Raising to 12 the Age of Criminal Responsibility

childIn Scotland a child 8 years and over can be held criminally responsible for its actions should it break the law. This is the lowest in Europe and is about to change. The Scottish Government will be raising the age to 12. The  Age of Criminal Responsibility (Scotland) Bill is currently at stage 1 in its passage through the Scottish Parliament.

Maree Todd , Early Years Minister in the Scottish Parliament said:

“All children deserve the best possible start in life and this legislation marks a key milestone in Scotland’s journey to ensure children are respected and valued.

Maree Todd“We know the actions of children who harm others are often a symptom of trauma in their own lives and that accruing a criminal record actually drives more offending. This legislation will help turn around the lives of troubled, primary school age children – who are often vulnerable themselves – by addressing their deeds in the context of supporting their needs.

“Importantly, the bill contains measures to provide reassurance to victims and communities that serious incidents will still be responded to appropriately.”

The Bill is wider than the issue of the age of criminal responsibility.

“The response in Scotland to harmful behaviour of children should be seen in the context of Getting it Right for Every Child (GIRFEC) – including the Whole System Approach (WSA) to youth justice, which encompasses ―early and effective intervention‖ (EEI).” Policy Memorandum

The Bill covers:

  1. Age of Criminal Responsibility
  2. Disclosure of Convictions and Other Information Relating to Time when Person Under 12
  3. Victim Information
  4. Police Investigatory and Other Powers

If passed the Bill will introduce changes in Scotland in how we respond to children who have committed unlawful acts.

  • fewer children entering the criminal justice system as they grow into adulthood
  • the age of criminal responsibility will be brought into line with the current minimum age of prosecution in Scotland
  • any information on harmful or concerning behaviour involving children under the age of 12 will no longer be disclosed automatically but will be subject to independent review on a case by case basis
  • harmful behaviour involving children under 12 will continue to be addressed with bespoke new measures introduced to ensure police can thoroughly investigate the most serious incidents
  • victims of harm will continue to receive appropriate support and information

A committee of the Scottish Parliament will be consulting to find out more opinions from groups and individuals about this move.

The Equalities and Human Rights cross party committee is particularly interested in hearing the views of young people and of former young offenders.

 Christina McKelvie MSP, Committee Convener, said:

“The age you become responsible for your actions is fundamental to the criminal justice system and could have a major impact on a young person’s life.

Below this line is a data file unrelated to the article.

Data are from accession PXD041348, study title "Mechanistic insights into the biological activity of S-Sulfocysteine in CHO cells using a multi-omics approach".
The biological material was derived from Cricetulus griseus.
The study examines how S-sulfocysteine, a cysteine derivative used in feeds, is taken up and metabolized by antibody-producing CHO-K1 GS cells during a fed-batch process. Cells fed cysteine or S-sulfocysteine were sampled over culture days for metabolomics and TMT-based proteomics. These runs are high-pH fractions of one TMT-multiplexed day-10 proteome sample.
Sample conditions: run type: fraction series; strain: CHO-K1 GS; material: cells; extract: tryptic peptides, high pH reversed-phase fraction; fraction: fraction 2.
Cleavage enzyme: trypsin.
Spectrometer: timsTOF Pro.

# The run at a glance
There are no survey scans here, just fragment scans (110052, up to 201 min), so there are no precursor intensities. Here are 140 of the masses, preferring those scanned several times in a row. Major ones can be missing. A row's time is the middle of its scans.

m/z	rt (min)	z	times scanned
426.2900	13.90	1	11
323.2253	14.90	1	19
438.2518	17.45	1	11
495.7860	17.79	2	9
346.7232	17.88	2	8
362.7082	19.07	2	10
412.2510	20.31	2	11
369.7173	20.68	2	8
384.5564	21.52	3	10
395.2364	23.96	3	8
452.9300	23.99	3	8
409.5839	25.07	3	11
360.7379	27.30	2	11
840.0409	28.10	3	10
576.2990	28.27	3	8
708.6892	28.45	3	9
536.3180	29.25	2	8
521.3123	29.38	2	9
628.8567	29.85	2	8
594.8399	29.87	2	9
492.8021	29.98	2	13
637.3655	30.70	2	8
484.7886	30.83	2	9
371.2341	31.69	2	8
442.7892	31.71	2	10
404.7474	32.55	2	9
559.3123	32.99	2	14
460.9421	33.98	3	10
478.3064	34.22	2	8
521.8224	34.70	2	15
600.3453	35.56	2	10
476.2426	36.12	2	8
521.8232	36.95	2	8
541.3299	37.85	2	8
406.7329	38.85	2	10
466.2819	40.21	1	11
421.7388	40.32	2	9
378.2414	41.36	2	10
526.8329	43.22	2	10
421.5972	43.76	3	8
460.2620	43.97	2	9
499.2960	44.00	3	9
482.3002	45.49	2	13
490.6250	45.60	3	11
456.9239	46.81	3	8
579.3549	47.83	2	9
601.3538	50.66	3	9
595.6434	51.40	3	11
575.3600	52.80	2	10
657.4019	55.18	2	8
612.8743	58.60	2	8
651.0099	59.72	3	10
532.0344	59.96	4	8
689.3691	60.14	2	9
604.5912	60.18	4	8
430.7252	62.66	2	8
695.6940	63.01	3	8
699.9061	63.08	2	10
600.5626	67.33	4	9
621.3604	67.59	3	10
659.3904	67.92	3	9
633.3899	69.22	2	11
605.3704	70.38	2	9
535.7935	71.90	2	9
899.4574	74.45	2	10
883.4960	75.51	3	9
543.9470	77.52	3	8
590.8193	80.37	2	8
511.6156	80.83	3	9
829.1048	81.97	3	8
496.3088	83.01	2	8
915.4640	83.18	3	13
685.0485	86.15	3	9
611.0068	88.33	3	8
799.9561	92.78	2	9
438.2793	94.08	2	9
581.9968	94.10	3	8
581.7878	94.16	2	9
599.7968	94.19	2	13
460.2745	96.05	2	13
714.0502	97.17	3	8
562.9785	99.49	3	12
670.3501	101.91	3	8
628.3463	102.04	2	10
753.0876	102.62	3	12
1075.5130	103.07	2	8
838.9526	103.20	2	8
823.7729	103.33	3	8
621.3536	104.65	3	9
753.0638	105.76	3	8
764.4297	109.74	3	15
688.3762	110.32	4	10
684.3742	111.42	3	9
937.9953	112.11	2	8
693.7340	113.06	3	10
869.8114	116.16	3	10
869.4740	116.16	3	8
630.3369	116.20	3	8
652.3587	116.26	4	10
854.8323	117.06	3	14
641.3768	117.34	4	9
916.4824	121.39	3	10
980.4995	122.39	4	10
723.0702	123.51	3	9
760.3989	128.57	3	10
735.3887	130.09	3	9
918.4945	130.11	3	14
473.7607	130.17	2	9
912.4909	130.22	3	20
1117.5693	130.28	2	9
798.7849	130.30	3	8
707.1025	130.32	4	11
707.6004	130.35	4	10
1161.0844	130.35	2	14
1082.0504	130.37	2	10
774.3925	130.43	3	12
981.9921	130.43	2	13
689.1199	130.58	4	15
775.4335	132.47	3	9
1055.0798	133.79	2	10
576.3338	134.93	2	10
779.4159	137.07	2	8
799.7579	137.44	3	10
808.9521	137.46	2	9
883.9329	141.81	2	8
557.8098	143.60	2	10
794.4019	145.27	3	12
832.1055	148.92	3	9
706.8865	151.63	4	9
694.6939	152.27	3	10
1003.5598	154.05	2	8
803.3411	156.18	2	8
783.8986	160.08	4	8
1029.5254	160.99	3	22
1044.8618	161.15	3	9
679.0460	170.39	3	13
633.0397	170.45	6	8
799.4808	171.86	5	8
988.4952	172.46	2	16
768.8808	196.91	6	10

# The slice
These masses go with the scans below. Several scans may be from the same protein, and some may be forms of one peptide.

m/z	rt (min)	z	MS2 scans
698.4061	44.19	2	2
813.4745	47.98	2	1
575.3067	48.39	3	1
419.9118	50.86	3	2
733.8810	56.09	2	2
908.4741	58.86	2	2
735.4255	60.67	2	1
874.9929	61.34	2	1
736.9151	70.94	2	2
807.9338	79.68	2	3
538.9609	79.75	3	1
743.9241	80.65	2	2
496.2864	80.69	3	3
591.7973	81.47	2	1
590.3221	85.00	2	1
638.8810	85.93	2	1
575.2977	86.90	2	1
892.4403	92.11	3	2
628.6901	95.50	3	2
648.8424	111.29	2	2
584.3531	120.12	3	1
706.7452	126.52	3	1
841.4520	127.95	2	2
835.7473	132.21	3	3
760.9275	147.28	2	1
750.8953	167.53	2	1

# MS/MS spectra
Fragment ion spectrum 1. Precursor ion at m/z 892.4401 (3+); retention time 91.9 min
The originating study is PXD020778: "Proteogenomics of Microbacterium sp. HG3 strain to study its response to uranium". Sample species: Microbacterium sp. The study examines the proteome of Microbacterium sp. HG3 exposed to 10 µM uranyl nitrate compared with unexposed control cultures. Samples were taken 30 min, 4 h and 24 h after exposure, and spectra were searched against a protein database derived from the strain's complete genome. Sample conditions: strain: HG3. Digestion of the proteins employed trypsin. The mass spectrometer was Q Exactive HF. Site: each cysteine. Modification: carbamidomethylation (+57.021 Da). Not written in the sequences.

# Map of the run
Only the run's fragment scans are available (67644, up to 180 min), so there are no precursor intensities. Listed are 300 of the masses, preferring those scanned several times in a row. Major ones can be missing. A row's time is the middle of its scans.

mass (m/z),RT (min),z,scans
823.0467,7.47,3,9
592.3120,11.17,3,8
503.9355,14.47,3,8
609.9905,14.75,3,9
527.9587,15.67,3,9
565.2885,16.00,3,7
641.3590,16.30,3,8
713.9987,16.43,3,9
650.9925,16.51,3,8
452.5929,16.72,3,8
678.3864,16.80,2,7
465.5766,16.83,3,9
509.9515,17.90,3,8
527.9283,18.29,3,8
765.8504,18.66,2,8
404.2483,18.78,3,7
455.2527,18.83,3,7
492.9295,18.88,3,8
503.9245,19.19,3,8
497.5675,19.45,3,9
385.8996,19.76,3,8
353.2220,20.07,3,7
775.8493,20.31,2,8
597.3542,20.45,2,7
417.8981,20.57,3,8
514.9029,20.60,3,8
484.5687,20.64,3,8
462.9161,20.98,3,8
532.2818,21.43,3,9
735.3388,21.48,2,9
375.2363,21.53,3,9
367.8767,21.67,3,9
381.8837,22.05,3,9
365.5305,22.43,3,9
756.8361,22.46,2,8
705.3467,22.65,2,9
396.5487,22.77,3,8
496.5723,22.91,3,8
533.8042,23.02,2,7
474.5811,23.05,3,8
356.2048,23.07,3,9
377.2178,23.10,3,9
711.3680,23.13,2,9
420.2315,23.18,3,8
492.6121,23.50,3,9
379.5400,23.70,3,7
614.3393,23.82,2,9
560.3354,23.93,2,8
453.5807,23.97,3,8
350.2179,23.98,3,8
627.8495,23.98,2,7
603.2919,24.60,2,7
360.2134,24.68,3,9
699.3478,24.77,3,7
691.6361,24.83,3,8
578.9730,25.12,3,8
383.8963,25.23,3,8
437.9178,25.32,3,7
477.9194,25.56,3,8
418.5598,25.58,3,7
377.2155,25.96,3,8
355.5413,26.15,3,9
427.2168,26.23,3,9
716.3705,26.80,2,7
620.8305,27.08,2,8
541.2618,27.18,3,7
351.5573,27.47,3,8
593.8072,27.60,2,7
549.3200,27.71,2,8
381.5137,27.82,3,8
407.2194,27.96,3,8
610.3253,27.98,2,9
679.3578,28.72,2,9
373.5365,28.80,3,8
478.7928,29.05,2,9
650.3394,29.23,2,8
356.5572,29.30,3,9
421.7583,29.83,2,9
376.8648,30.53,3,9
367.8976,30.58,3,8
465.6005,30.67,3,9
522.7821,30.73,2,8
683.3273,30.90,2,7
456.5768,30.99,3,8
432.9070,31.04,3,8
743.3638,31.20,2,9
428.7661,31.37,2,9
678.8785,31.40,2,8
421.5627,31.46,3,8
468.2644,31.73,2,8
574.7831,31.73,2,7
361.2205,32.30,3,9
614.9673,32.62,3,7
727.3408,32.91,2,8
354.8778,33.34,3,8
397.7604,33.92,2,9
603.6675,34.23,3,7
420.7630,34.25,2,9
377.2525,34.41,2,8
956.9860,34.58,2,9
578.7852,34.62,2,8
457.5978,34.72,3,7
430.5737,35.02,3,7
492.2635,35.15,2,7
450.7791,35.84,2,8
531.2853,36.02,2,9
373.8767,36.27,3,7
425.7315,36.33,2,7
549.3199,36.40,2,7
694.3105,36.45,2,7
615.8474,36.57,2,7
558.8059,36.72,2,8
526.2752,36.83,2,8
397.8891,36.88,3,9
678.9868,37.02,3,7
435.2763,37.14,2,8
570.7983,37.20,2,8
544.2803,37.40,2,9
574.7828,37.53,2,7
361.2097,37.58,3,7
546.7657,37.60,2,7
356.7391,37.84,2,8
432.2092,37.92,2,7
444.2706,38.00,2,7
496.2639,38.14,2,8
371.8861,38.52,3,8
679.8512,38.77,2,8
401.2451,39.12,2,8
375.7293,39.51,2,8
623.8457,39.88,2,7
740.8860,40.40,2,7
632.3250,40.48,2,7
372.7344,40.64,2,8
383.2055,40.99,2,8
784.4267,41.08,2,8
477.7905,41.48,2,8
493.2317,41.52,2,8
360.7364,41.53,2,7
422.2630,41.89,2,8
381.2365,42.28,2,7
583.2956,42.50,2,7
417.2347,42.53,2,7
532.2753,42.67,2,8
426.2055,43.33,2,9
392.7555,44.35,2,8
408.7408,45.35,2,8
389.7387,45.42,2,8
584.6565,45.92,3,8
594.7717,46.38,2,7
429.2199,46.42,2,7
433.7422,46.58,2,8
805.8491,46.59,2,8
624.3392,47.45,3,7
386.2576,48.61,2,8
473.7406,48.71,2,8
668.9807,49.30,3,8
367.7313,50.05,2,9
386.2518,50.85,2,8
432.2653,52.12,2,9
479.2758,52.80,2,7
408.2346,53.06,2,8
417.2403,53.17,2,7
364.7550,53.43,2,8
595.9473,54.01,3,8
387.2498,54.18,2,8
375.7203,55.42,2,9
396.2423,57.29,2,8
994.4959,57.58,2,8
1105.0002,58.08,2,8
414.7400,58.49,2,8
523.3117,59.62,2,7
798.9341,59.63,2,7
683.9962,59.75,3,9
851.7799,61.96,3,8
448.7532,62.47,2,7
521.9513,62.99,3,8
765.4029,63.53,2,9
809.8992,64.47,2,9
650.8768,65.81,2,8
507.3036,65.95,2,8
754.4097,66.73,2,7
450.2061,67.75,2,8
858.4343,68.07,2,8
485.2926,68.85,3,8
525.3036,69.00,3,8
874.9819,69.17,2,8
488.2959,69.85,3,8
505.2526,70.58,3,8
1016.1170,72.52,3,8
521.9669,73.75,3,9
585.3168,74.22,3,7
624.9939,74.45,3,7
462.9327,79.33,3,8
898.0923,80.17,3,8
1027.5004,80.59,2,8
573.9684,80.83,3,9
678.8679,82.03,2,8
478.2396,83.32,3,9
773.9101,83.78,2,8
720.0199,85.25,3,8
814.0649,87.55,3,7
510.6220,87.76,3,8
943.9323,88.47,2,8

“Balancing the rights of young people, victims of crime and wider society means that there is a lot of important detail in this legislation. That’s why we want to hear from as many people as possible.

“The whole Committee would want to see a safe society and the rights of young people respected – we need to work out how best to achieve that aim.”

The committee is seeking responses to the following questions:

  1. The UN Committee on the Rights of the Child recommends that the age of criminal responsibility is a minimum of 12 years old, which the Bill adheres to. What are your views on the appropriate age of criminal responsibility in Scotland?
  2. The Bill makes a number of changes relating to the disclosure of offences and provides that any conduct by a child below the age of 12 (should the ACR be increased) that would previously have been recorded as a conviction will no longer be recorded as such. The Bill does however, allow for disclosure of ‘other relevant information’ held by the police about pre-12 behaviour. The Committee would welcome views on whether the Bill strikes the right balance in terms of addressing offending behaviour by young children under 12 and the disclosure of such information.
  3. The Bill provides that children under 12 who are subject to a police interview will have the right to have an advocacy worker present during the interview. What will the impact be on your organisation or on the children you work with who might access the advocacy service?
  4. Raising the age of criminal responsibility would necessitate a number of changes in relation to information which can be provided to victims. The Bill seeks to balance the best interests of victims (including child victims) and the best interests of the child responsible for any harm caused. Again, the Committee would welcome views on whether an appropriate balance in this area has been achieved.
  5. Part 4 of the Bill relates to police powers and provides a package of powers designed to ensure that serious behaviour by any child under the age of 12 can be investigated but that such investigations are carried out in a child-centred way. Those powers include, amongst other things, the taking of forensic samples, removing a child to a place of safety and the power to search children. The Bill restricts the application of most of these powers so that they are only available to the police in the most serious of cases. The Committee would welcome views on the approach taken to police powers in the Bill.

Template for your responses: Submissions_-_DP_Form_and_template_v2

Scottish Parliament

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Closing date: Friday 22nd June 2018

email: equalities.humanrights@parliament.scot

or write to:
Equalities and Human Rights Committee
Room T3.40, Scottish Parliament, Edinburgh, EH99 1SP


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